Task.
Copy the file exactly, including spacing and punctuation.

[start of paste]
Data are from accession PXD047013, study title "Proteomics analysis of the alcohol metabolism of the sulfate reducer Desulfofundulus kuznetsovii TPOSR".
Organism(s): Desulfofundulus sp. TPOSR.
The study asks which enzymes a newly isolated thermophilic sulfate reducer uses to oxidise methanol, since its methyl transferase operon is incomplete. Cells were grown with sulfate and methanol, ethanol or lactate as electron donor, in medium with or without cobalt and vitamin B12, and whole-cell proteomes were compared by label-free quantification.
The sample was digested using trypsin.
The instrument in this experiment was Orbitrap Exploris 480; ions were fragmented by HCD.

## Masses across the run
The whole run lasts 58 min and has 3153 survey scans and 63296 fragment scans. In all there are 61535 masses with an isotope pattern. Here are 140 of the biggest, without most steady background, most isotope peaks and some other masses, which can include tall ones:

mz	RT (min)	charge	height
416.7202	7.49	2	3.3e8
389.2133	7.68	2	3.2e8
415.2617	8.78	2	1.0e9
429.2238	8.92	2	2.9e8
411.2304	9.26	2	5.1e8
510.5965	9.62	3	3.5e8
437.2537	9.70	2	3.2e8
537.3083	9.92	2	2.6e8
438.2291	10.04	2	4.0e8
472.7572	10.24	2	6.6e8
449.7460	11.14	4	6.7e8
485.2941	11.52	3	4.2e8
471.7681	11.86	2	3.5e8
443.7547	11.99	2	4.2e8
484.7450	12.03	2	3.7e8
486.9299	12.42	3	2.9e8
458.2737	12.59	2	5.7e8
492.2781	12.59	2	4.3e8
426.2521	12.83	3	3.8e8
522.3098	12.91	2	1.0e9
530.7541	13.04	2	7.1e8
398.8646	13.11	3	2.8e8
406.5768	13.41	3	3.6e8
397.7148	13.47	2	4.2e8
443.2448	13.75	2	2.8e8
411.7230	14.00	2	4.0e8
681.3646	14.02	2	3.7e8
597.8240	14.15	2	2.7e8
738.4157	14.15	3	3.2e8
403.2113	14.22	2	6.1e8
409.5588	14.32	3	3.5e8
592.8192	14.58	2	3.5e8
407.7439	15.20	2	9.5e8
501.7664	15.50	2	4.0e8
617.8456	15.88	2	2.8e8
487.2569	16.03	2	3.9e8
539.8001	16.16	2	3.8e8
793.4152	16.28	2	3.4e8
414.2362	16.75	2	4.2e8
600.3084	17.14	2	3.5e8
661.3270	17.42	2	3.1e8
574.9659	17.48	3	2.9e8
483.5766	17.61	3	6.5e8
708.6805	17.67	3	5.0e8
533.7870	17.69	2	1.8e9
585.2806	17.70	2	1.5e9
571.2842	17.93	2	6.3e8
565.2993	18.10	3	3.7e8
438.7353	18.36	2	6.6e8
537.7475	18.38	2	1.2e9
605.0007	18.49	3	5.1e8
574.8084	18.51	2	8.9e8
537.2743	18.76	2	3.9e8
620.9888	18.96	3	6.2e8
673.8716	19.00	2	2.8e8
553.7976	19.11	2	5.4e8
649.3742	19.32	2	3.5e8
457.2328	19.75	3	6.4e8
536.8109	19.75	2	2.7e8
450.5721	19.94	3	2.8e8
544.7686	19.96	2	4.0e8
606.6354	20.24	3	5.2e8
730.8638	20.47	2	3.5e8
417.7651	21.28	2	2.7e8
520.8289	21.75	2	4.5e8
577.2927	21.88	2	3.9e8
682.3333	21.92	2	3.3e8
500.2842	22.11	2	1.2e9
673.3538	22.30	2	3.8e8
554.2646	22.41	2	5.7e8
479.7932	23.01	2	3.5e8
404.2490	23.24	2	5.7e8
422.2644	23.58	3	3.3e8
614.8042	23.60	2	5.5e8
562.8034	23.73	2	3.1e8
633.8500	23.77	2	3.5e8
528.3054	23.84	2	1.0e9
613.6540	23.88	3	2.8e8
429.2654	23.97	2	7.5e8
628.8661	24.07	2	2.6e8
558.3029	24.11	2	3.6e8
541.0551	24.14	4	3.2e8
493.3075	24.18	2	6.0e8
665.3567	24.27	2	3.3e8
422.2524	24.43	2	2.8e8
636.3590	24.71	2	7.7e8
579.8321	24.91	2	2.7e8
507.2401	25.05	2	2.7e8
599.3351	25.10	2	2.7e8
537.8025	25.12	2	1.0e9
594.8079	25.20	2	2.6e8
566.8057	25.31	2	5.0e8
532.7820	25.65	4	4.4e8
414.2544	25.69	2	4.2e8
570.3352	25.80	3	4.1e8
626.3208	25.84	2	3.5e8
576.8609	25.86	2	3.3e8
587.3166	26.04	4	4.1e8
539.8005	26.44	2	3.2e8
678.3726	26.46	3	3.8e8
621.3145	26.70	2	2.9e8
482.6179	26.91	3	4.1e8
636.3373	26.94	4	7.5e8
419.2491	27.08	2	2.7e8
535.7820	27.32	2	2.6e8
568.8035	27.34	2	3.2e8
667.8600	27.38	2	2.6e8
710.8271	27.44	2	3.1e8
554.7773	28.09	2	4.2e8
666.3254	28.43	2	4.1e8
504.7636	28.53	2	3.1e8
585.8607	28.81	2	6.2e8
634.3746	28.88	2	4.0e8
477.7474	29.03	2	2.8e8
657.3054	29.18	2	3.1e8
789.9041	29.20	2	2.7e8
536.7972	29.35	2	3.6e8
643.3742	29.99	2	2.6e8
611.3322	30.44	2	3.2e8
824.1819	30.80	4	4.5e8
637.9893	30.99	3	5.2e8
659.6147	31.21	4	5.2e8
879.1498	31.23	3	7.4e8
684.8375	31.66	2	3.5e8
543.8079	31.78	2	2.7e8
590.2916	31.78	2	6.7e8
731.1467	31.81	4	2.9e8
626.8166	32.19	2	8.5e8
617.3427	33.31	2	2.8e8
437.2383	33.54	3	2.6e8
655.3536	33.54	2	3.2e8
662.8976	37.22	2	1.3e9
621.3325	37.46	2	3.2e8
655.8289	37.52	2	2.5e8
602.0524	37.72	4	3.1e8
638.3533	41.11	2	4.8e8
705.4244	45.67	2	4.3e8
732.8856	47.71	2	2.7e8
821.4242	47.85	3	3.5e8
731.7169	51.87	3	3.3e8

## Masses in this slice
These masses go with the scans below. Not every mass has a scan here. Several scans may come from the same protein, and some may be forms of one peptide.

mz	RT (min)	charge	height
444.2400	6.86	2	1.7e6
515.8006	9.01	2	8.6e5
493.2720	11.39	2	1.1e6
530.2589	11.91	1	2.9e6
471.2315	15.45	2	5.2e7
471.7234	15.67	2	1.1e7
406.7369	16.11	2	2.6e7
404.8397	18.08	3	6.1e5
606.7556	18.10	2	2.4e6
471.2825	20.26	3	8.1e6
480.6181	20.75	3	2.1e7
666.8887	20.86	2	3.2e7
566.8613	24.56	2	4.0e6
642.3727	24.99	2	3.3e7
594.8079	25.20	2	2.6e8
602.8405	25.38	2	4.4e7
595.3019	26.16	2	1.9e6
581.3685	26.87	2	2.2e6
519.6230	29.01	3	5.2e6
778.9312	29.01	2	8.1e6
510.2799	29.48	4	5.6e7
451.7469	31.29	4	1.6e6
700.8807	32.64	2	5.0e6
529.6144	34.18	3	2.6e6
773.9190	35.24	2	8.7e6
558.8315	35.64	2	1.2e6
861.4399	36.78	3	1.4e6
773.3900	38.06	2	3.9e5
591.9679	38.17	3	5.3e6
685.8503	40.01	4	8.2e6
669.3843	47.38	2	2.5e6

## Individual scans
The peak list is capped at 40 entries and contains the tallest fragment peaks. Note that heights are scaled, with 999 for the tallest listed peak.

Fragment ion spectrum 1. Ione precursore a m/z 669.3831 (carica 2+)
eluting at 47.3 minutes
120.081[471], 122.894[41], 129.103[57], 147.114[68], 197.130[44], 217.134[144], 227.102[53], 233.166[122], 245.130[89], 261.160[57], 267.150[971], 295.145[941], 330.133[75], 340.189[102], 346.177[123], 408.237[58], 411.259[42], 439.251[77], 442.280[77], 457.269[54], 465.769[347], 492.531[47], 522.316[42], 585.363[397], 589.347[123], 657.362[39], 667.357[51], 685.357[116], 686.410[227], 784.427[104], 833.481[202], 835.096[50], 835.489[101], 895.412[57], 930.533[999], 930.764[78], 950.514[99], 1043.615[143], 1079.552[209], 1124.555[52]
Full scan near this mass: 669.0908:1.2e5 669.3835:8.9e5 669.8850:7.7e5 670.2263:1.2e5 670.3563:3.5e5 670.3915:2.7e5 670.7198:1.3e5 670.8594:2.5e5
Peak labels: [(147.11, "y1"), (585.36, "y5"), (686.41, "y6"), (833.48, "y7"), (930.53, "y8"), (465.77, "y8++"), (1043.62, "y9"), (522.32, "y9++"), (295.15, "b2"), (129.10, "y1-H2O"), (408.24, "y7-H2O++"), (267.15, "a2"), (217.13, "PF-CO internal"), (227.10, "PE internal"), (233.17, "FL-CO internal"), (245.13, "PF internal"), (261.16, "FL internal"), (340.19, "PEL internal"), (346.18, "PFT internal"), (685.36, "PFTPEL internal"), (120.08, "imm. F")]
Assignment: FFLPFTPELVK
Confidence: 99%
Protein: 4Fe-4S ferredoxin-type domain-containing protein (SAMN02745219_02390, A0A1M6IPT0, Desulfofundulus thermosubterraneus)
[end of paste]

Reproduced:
Data are from accession PXD047013, study title "Proteomics analysis of the alcohol metabolism of the sulfate reducer Desulfofundulus kuznetsovii TPOSR".
Organism(s): Desulfofundulus sp. TPOSR.
The study asks which enzymes a newly isolated thermophilic sulfate reducer uses to oxidise methanol, since its methyl transferase operon is incomplete. Cells were grown with sulfate and methanol, ethanol or lactate as electron donor, in medium with or without cobalt and vitamin B12, and whole-cell proteomes were compared by label-free quantification.
The sample was digested using trypsin.
The instrument in this experiment was Orbitrap Exploris 480; ions were fragmented by HCD.

## Masses across the run
The whole run lasts 58 min and has 3153 survey scans and 63296 fragment scans. In all there are 61535 masses with an isotope pattern. Here are 140 of the biggest, without most steady background, most isotope peaks and some other masses, which can include tall ones:

mz	RT (min)	charge	height
416.7202	7.49	2	3.3e8
389.2133	7.68	2	3.2e8
415.2617	8.78	2	1.0e9
429.2238	8.92	2	2.9e8
411.2304	9.26	2	5.1e8
510.5965	9.62	3	3.5e8
437.2537	9.70	2	3.2e8
537.3083	9.92	2	2.6e8
438.2291	10.04	2	4.0e8
472.7572	10.24	2	6.6e8
449.7460	11.14	4	6.7e8
485.2941	11.52	3	4.2e8
471.7681	11.86	2	3.5e8
443.7547	11.99	2	4.2e8
484.7450	12.03	2	3.7e8
486.9299	12.42	3	2.9e8
458.2737	12.59	2	5.7e8
492.2781	12.59	2	4.3e8
426.2521	12.83	3	3.8e8
522.3098	12.91	2	1.0e9
530.7541	13.04	2	7.1e8
398.8646	13.11	3	2.8e8
406.5768	13.41	3	3.6e8
397.7148	13.47	2	4.2e8
443.2448	13.75	2	2.8e8
411.7230	14.00	2	4.0e8
681.3646	14.02	2	3.7e8
597.8240	14.15	2	2.7e8
738.4157	14.15	3	3.2e8
403.2113	14.22	2	6.1e8
409.5588	14.32	3	3.5e8
592.8192	14.58	2	3.5e8
407.7439	15.20	2	9.5e8
501.7664	15.50	2	4.0e8
617.8456	15.88	2	2.8e8
487.2569	16.03	2	3.9e8
539.8001	16.16	2	3.8e8
793.4152	16.28	2	3.4e8
414.2362	16.75	2	4.2e8
600.3084	17.14	2	3.5e8
661.3270	17.42	2	3.1e8
574.9659	17.48	3	2.9e8
483.5766	17.61	3	6.5e8
708.6805	17.67	3	5.0e8
533.7870	17.69	2	1.8e9
585.2806	17.70	2	1.5e9
571.2842	17.93	2	6.3e8
565.2993	18.10	3	3.7e8
438.7353	18.36	2	6.6e8
537.7475	18.38	2	1.2e9
605.0007	18.49	3	5.1e8
574.8084	18.51	2	8.9e8
537.2743	18.76	2	3.9e8
620.9888	18.96	3	6.2e8
673.8716	19.00	2	2.8e8
553.7976	19.11	2	5.4e8
649.3742	19.32	2	3.5e8
457.2328	19.75	3	6.4e8
536.8109	19.75	2	2.7e8
450.5721	19.94	3	2.8e8
544.7686	19.96	2	4.0e8
606.6354	20.24	3	5.2e8
730.8638	20.47	2	3.5e8
417.7651	21.28	2	2.7e8
520.8289	21.75	2	4.5e8
577.2927	21.88	2	3.9e8
682.3333	21.92	2	3.3e8
500.2842	22.11	2	1.2e9
673.3538	22.30	2	3.8e8
554.2646	22.41	2	5.7e8
479.7932	23.01	2	3.5e8
404.2490	23.24	2	5.7e8
422.2644	23.58	3	3.3e8
614.8042	23.60	2	5.5e8
562.8034	23.73	2	3.1e8
633.8500	23.77	2	3.5e8
528.3054	23.84	2	1.0e9
613.6540	23.88	3	2.8e8
429.2654	23.97	2	7.5e8
628.8661	24.07	2	2.6e8
558.3029	24.11	2	3.6e8
541.0551	24.14	4	3.2e8
493.3075	24.18	2	6.0e8
665.3567	24.27	2	3.3e8
422.2524	24.43	2	2.8e8
636.3590	24.71	2	7.7e8
579.8321	24.91	2	2.7e8
507.2401	25.05	2	2.7e8
599.3351	25.10	2	2.7e8
537.8025	25.12	2	1.0e9
594.8079	25.20	2	2.6e8
566.8057	25.31	2	5.0e8
532.7820	25.65	4	4.4e8
414.2544	25.69	2	4.2e8
570.3352	25.80	3	4.1e8
626.3208	25.84	2	3.5e8
576.8609	25.86	2	3.3e8
587.3166	26.04	4	4.1e8
539.8005	26.44	2	3.2e8
678.3726	26.46	3	3.8e8
621.3145	26.70	2	2.9e8
482.6179	26.91	3	4.1e8
636.3373	26.94	4	7.5e8
419.2491	27.08	2	2.7e8
535.7820	27.32	2	2.6e8
568.8035	27.34	2	3.2e8
667.8600	27.38	2	2.6e8
710.8271	27.44	2	3.1e8
554.7773	28.09	2	4.2e8
666.3254	28.43	2	4.1e8
504.7636	28.53	2	3.1e8
585.8607	28.81	2	6.2e8
634.3746	28.88	2	4.0e8
477.7474	29.03	2	2.8e8
657.3054	29.18	2	3.1e8
789.9041	29.20	2	2.7e8
536.7972	29.35	2	3.6e8
643.3742	29.99	2	2.6e8
611.3322	30.44	2	3.2e8
824.1819	30.80	4	4.5e8
637.9893	30.99	3	5.2e8
659.6147	31.21	4	5.2e8
879.1498	31.23	3	7.4e8
684.8375	31.66	2	3.5e8
543.8079	31.78	2	2.7e8
590.2916	31.78	2	6.7e8
731.1467	31.81	4	2.9e8
626.8166	32.19	2	8.5e8
617.3427	33.31	2	2.8e8
437.2383	33.54	3	2.6e8
655.3536	33.54	2	3.2e8
662.8976	37.22	2	1.3e9
621.3325	37.46	2	3.2e8
655.8289	37.52	2	2.5e8
602.0524	37.72	4	3.1e8
638.3533	41.11	2	4.8e8
705.4244	45.67	2	4.3e8
732.8856	47.71	2	2.7e8
821.4242	47.85	3	3.5e8
731.7169	51.87	3	3.3e8

## Masses in this slice
These masses go with the scans below. Not every mass has a scan here. Several scans may come from the same protein, and some may be forms of one peptide.

mz	RT (min)	charge	height
444.2400	6.86	2	1.7e6
515.8006	9.01	2	8.6e5
493.2720	11.39	2	1.1e6
530.2589	11.91	1	2.9e6
471.2315	15.45	2	5.2e7
471.7234	15.67	2	1.1e7
406.7369	16.11	2	2.6e7
404.8397	18.08	3	6.1e5
606.7556	18.10	2	2.4e6
471.2825	20.26	3	8.1e6
480.6181	20.75	3	2.1e7
666.8887	20.86	2	3.2e7
566.8613	24.56	2	4.0e6
642.3727	24.99	2	3.3e7
594.8079	25.20	2	2.6e8
602.8405	25.38	2	4.4e7
595.3019	26.16	2	1.9e6
581.3685	26.87	2	2.2e6
519.6230	29.01	3	5.2e6
778.9312	29.01	2	8.1e6
510.2799	29.48	4	5.6e7
451.7469	31.29	4	1.6e6
700.8807	32.64	2	5.0e6
529.6144	34.18	3	2.6e6
773.9190	35.24	2	8.7e6
558.8315	35.64	2	1.2e6
861.4399	36.78	3	1.4e6
773.3900	38.06	2	3.9e5
591.9679	38.17	3	5.3e6
685.8503	40.01	4	8.2e6
669.3843	47.38	2	2.5e6

## Individual scans
The peak list is capped at 40 entries and contains the tallest fragment peaks. Note that heights are scaled, with 999 for the tallest listed peak.

Fragment ion spectrum 1. Ione precursore a m/z 669.3831 (carica 2+)
eluting at 47.3 minutes
120.081[471], 122.894[41], 129.103[57], 147.114[68], 197.130[44], 217.134[144], 227.102[53], 233.166[122], 245.130[89], 261.160[57], 267.150[971], 295.145[941], 330.133[75], 340.189[102], 346.177[123], 408.237[58], 411.259[42], 439.251[77], 442.280[77], 457.269[54], 465.769[347], 492.531[47], 522.316[42], 585.363[397], 589.347[123], 657.362[39], 667.357[51], 685.357[116], 686.410[227], 784.427[104], 833.481[202], 835.096[50], 835.489[101], 895.412[57], 930.533[999], 930.764[78], 950.514[99], 1043.615[143], 1079.552[209], 1124.555[52]
Full scan near this mass: 669.0908:1.2e5 669.3835:8.9e5 669.8850:7.7e5 670.2263:1.2e5 670.3563:3.5e5 670.3915:2.7e5 670.7198:1.3e5 670.8594:2.5e5
Peak labels: [(147.11, "y1"), (585.36, "y5"), (686.41, "y6"), (833.48, "y7"), (930.53, "y8"), (465.77, "y8++"), (1043.62, "y9"), (522.32, "y9++"), (295.15, "b2"), (129.10, "y1-H2O"), (408.24, "y7-H2O++"), (267.15, "a2"), (217.13, "PF-CO internal"), (227.10, "PE internal"), (233.17, "FL-CO internal"), (245.13, "PF internal"), (261.16, "FL internal"), (340.19, "PEL internal"), (346.18, "PFT internal"), (685.36, "PFTPEL internal"), (120.08, "imm. F")]
Assignment: FFLPFTPELVK
Confidence: 99%
Protein: 4Fe-4S ferredoxin-type domain-containing protein (SAMN02745219_02390, A0A1M6IPT0, Desulfofundulus thermosubterraneus)